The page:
SYRIA (OBSERVATORY) — On the fifth day of an attack by Ankara and its pro-Syrian factions on Kurdish fighters in northern Syria, Syrian army units began moving towards the north of the country on Sunday to “confront the Turkish aggression,” the official SANA news agency reported.
The official agency did not give further details and whether the move comes within the framework of an agreement with the Kurds, or whether the Syrian army will be deployed in the border area, while a Kurdish official told Agence France-Presse that there were “negotiations” between the Kurdish self-administration and the Syrian government.
He explained that “all options are available for us in front of the Turkish attack, the government must shoulder its responsibilities to face the aggression, not only the SDF target” of the attack.
Turkey and its pro-Syrian factions on Wednesday launched an offensive against Kurdish fighters, US partners in fighting the Islamic State group, which controls about 30 percent of Syria.
After five days of heavy artillery and aerial bombardment, Turkish forces and their factions now control 100 kilometers along the border between the town of Tal Abyad (north of Raqqa) and Ras al-Ain (north of Hasaka), according to the Syrian Observatory for Human Rights.
Russia plays the role of “guarantee”
In the face of the Turkish attack, the Kurdish self-administration on Wednesday called on Russia to play the role of “guarantee” in the “dialogue” with Damascus.
One of Damascus’ s drawbacks on the Kurds is their alliance with the United States. This week she blamed “some Kurdish organizations” for what is happening.
At the beginning of 2019, also in the face of Turkish threats, the Kurdish self-administration called on regime forces to deploy in the Manbij area of Aleppo’s northeastern countryside. The Syrian army then announced that its units had entered the area.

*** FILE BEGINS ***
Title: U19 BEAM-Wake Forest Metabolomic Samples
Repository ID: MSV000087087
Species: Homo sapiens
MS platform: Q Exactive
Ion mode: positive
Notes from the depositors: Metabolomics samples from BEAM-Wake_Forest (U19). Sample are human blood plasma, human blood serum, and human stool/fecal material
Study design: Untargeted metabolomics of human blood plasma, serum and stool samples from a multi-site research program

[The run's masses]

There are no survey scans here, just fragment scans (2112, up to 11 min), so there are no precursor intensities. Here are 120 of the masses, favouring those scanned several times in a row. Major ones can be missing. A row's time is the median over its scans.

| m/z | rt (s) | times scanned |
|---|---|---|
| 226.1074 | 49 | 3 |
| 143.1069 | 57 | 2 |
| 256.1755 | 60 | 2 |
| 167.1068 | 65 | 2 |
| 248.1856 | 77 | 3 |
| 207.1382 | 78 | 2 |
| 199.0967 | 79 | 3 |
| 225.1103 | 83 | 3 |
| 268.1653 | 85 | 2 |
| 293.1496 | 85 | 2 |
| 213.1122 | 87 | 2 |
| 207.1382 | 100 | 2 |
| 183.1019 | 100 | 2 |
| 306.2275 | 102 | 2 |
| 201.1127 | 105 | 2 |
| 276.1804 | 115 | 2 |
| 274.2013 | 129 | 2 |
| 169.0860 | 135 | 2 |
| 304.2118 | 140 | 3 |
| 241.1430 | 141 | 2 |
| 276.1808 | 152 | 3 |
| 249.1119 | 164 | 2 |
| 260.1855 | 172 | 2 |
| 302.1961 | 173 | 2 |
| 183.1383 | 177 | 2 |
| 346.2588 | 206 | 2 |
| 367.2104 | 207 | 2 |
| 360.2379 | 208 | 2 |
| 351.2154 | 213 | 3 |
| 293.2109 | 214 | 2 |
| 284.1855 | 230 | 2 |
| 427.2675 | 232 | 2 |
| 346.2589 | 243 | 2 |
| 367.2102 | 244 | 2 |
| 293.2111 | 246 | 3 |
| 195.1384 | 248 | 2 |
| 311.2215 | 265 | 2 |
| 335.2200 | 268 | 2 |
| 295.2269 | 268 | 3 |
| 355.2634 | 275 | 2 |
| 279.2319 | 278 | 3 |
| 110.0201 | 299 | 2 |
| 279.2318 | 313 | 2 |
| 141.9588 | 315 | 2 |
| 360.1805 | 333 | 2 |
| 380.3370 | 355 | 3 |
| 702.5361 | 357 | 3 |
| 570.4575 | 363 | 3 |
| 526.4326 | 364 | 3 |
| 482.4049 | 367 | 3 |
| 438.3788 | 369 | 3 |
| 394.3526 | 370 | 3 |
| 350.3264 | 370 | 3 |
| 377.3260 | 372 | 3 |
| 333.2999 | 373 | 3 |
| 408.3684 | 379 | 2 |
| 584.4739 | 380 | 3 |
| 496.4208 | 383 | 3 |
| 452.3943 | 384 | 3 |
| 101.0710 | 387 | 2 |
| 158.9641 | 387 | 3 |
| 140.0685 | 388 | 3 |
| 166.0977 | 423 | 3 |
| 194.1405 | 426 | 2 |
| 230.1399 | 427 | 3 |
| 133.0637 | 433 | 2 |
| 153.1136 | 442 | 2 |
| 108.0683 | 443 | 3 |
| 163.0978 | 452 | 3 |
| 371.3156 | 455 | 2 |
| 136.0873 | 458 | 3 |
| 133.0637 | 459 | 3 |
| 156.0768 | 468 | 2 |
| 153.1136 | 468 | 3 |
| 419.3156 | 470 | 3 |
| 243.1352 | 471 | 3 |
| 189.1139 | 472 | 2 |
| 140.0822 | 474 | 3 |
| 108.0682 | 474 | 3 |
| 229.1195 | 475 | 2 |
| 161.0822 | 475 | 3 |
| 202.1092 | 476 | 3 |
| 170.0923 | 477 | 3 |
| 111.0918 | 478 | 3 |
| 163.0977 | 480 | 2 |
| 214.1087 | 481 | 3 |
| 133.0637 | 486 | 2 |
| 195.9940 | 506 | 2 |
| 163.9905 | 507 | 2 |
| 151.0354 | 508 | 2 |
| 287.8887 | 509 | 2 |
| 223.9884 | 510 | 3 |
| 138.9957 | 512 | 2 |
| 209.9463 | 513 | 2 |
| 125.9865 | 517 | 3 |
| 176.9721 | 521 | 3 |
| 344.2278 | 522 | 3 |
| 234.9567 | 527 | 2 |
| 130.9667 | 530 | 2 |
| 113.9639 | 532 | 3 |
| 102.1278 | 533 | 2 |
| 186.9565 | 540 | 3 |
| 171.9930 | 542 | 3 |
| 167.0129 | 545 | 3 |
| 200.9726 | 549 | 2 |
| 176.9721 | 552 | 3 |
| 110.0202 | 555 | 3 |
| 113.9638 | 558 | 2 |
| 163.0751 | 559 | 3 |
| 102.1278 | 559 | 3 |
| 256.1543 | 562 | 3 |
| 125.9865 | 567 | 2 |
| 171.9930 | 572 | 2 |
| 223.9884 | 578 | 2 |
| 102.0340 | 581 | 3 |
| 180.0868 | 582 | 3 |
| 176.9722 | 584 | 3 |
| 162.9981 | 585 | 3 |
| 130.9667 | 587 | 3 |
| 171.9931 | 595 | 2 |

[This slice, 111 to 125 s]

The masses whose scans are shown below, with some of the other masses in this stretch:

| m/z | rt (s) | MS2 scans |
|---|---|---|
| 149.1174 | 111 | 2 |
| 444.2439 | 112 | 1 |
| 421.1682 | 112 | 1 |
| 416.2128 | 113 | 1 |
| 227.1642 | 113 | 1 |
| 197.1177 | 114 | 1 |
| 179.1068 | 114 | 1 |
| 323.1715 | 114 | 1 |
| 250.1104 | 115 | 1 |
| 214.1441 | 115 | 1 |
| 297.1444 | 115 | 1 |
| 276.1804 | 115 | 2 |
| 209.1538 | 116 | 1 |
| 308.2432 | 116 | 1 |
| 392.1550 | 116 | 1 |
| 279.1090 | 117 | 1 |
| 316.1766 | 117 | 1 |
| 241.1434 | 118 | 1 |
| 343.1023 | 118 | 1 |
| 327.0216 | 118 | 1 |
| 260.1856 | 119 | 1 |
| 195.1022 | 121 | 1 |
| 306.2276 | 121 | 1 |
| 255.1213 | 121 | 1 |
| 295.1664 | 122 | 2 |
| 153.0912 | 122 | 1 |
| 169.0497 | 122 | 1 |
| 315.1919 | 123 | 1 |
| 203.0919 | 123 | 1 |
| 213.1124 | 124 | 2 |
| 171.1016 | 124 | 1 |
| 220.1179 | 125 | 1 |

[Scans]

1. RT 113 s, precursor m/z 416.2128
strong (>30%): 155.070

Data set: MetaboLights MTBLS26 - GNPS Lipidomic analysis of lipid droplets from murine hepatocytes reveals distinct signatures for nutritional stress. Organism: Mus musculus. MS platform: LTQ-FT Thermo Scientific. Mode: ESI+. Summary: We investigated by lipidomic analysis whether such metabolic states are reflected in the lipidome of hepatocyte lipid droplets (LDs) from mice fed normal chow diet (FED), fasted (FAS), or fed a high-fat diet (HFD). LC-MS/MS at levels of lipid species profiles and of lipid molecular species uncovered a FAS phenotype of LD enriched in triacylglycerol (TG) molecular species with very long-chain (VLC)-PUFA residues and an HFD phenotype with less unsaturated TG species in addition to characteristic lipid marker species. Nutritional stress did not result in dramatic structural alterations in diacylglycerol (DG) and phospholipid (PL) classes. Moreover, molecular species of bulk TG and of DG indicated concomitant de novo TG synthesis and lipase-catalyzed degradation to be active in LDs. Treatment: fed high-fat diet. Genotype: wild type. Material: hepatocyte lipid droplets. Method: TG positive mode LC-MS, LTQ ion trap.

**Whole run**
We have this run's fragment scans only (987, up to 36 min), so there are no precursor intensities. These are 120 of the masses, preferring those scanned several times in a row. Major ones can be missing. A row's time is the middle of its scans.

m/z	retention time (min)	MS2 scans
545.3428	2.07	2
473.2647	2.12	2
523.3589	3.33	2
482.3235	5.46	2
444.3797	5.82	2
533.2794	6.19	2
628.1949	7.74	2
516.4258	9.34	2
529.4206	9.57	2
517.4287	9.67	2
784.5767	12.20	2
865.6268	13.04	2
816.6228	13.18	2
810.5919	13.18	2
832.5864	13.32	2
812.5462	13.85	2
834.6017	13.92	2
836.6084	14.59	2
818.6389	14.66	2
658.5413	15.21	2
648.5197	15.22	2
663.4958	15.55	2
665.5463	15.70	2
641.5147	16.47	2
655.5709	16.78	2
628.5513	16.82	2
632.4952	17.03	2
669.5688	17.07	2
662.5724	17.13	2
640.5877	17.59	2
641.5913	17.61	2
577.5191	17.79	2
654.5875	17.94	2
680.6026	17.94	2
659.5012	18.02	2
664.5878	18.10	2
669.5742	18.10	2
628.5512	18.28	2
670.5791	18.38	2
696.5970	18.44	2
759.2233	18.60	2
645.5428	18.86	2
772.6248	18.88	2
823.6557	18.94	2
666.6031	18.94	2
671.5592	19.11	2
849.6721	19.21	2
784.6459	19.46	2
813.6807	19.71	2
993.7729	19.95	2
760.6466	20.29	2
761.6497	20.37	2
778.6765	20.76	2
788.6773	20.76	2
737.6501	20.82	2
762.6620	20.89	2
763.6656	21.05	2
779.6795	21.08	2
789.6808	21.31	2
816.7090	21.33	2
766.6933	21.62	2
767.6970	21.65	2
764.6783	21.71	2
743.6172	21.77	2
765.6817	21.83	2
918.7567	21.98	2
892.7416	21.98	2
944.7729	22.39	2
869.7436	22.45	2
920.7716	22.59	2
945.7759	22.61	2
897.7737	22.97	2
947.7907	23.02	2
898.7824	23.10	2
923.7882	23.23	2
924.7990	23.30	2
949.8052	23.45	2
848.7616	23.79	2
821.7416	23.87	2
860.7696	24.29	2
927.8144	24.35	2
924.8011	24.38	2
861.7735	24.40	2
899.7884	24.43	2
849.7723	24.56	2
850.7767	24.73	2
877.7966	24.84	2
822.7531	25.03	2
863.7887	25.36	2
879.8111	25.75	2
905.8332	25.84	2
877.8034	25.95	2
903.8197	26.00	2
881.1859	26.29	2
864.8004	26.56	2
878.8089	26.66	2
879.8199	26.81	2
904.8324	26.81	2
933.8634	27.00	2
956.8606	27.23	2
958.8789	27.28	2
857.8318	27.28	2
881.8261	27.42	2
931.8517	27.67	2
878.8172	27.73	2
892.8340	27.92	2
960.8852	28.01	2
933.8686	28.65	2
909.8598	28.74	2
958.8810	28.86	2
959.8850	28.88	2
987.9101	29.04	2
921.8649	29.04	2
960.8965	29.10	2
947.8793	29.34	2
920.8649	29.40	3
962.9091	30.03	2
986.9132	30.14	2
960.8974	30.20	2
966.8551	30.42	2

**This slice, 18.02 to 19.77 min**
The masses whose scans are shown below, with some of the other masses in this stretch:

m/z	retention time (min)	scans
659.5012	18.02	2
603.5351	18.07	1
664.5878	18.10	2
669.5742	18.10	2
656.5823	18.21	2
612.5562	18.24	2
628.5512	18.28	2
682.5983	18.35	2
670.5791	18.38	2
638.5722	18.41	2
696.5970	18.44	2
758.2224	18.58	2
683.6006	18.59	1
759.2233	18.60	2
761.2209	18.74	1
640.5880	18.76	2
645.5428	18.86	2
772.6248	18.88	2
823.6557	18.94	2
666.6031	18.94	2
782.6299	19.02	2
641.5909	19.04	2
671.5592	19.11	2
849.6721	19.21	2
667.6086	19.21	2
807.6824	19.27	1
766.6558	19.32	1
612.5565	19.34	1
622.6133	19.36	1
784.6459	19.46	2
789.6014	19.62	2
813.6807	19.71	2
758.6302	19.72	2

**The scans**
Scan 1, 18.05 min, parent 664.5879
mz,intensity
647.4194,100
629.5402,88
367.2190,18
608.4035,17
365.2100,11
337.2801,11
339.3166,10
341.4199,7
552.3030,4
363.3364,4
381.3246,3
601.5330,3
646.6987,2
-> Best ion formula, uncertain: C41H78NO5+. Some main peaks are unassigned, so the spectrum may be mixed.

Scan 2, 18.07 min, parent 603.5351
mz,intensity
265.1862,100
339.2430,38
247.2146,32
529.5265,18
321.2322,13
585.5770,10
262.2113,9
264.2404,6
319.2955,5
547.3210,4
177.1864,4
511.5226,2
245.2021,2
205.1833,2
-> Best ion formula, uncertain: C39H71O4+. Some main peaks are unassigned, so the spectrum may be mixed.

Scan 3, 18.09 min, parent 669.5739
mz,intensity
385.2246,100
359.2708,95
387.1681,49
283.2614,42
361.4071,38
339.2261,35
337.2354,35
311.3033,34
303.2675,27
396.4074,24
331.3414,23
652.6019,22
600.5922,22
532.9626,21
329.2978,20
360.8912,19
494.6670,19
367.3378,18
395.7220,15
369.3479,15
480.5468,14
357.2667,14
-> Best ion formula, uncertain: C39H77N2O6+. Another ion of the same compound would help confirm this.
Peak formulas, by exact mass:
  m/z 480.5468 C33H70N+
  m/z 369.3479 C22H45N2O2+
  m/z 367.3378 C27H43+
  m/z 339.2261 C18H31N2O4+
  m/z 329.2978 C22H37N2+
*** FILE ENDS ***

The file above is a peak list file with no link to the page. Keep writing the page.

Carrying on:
Faced with an offensive by Turkish forces and their pro-Syrian factions that ended in the takeover of the mainly Kurdish region of Afrin in 2018, the Kurds also called on Damascus to intervene to prevent the Turkish offensive. At the time, however, Damascus did not deploy army units.
Previous negotiations by the Syrian government with the Kurds on the fate of their regions have made no progress, with Damascus insisting on restoring the status quo ante before the conflict broke out in 2011, and the Kurds sticking to their own administration and civilian and military institutions.
This article is written and prepared by our foreign editors writing for OBSERVATORY NEWS from different countries around the world – material edited and published by OBSERVATORY staff in our newsroom.
OBSERVATORY NEWS — Breaking news source, real-time coverage of the world’s events, life, politics, business, finance, economy, markets, war and conflict zones.
Contact us: [email protected]
Stay connected with News Observatory and Observatory Newsroom, also with our online services and never lost the breaking news stories happening around the world.
Support The OBSERVATORY from as little as $1 – it only takes a minute. Thank you.
We are NEWS OBSERVATORY — the only funding and support we get from people – we are categorically not funded by any political party, any government somewhere or from any grouping that supports certain interests – the only support that makes OBSERVATORY possible came from you.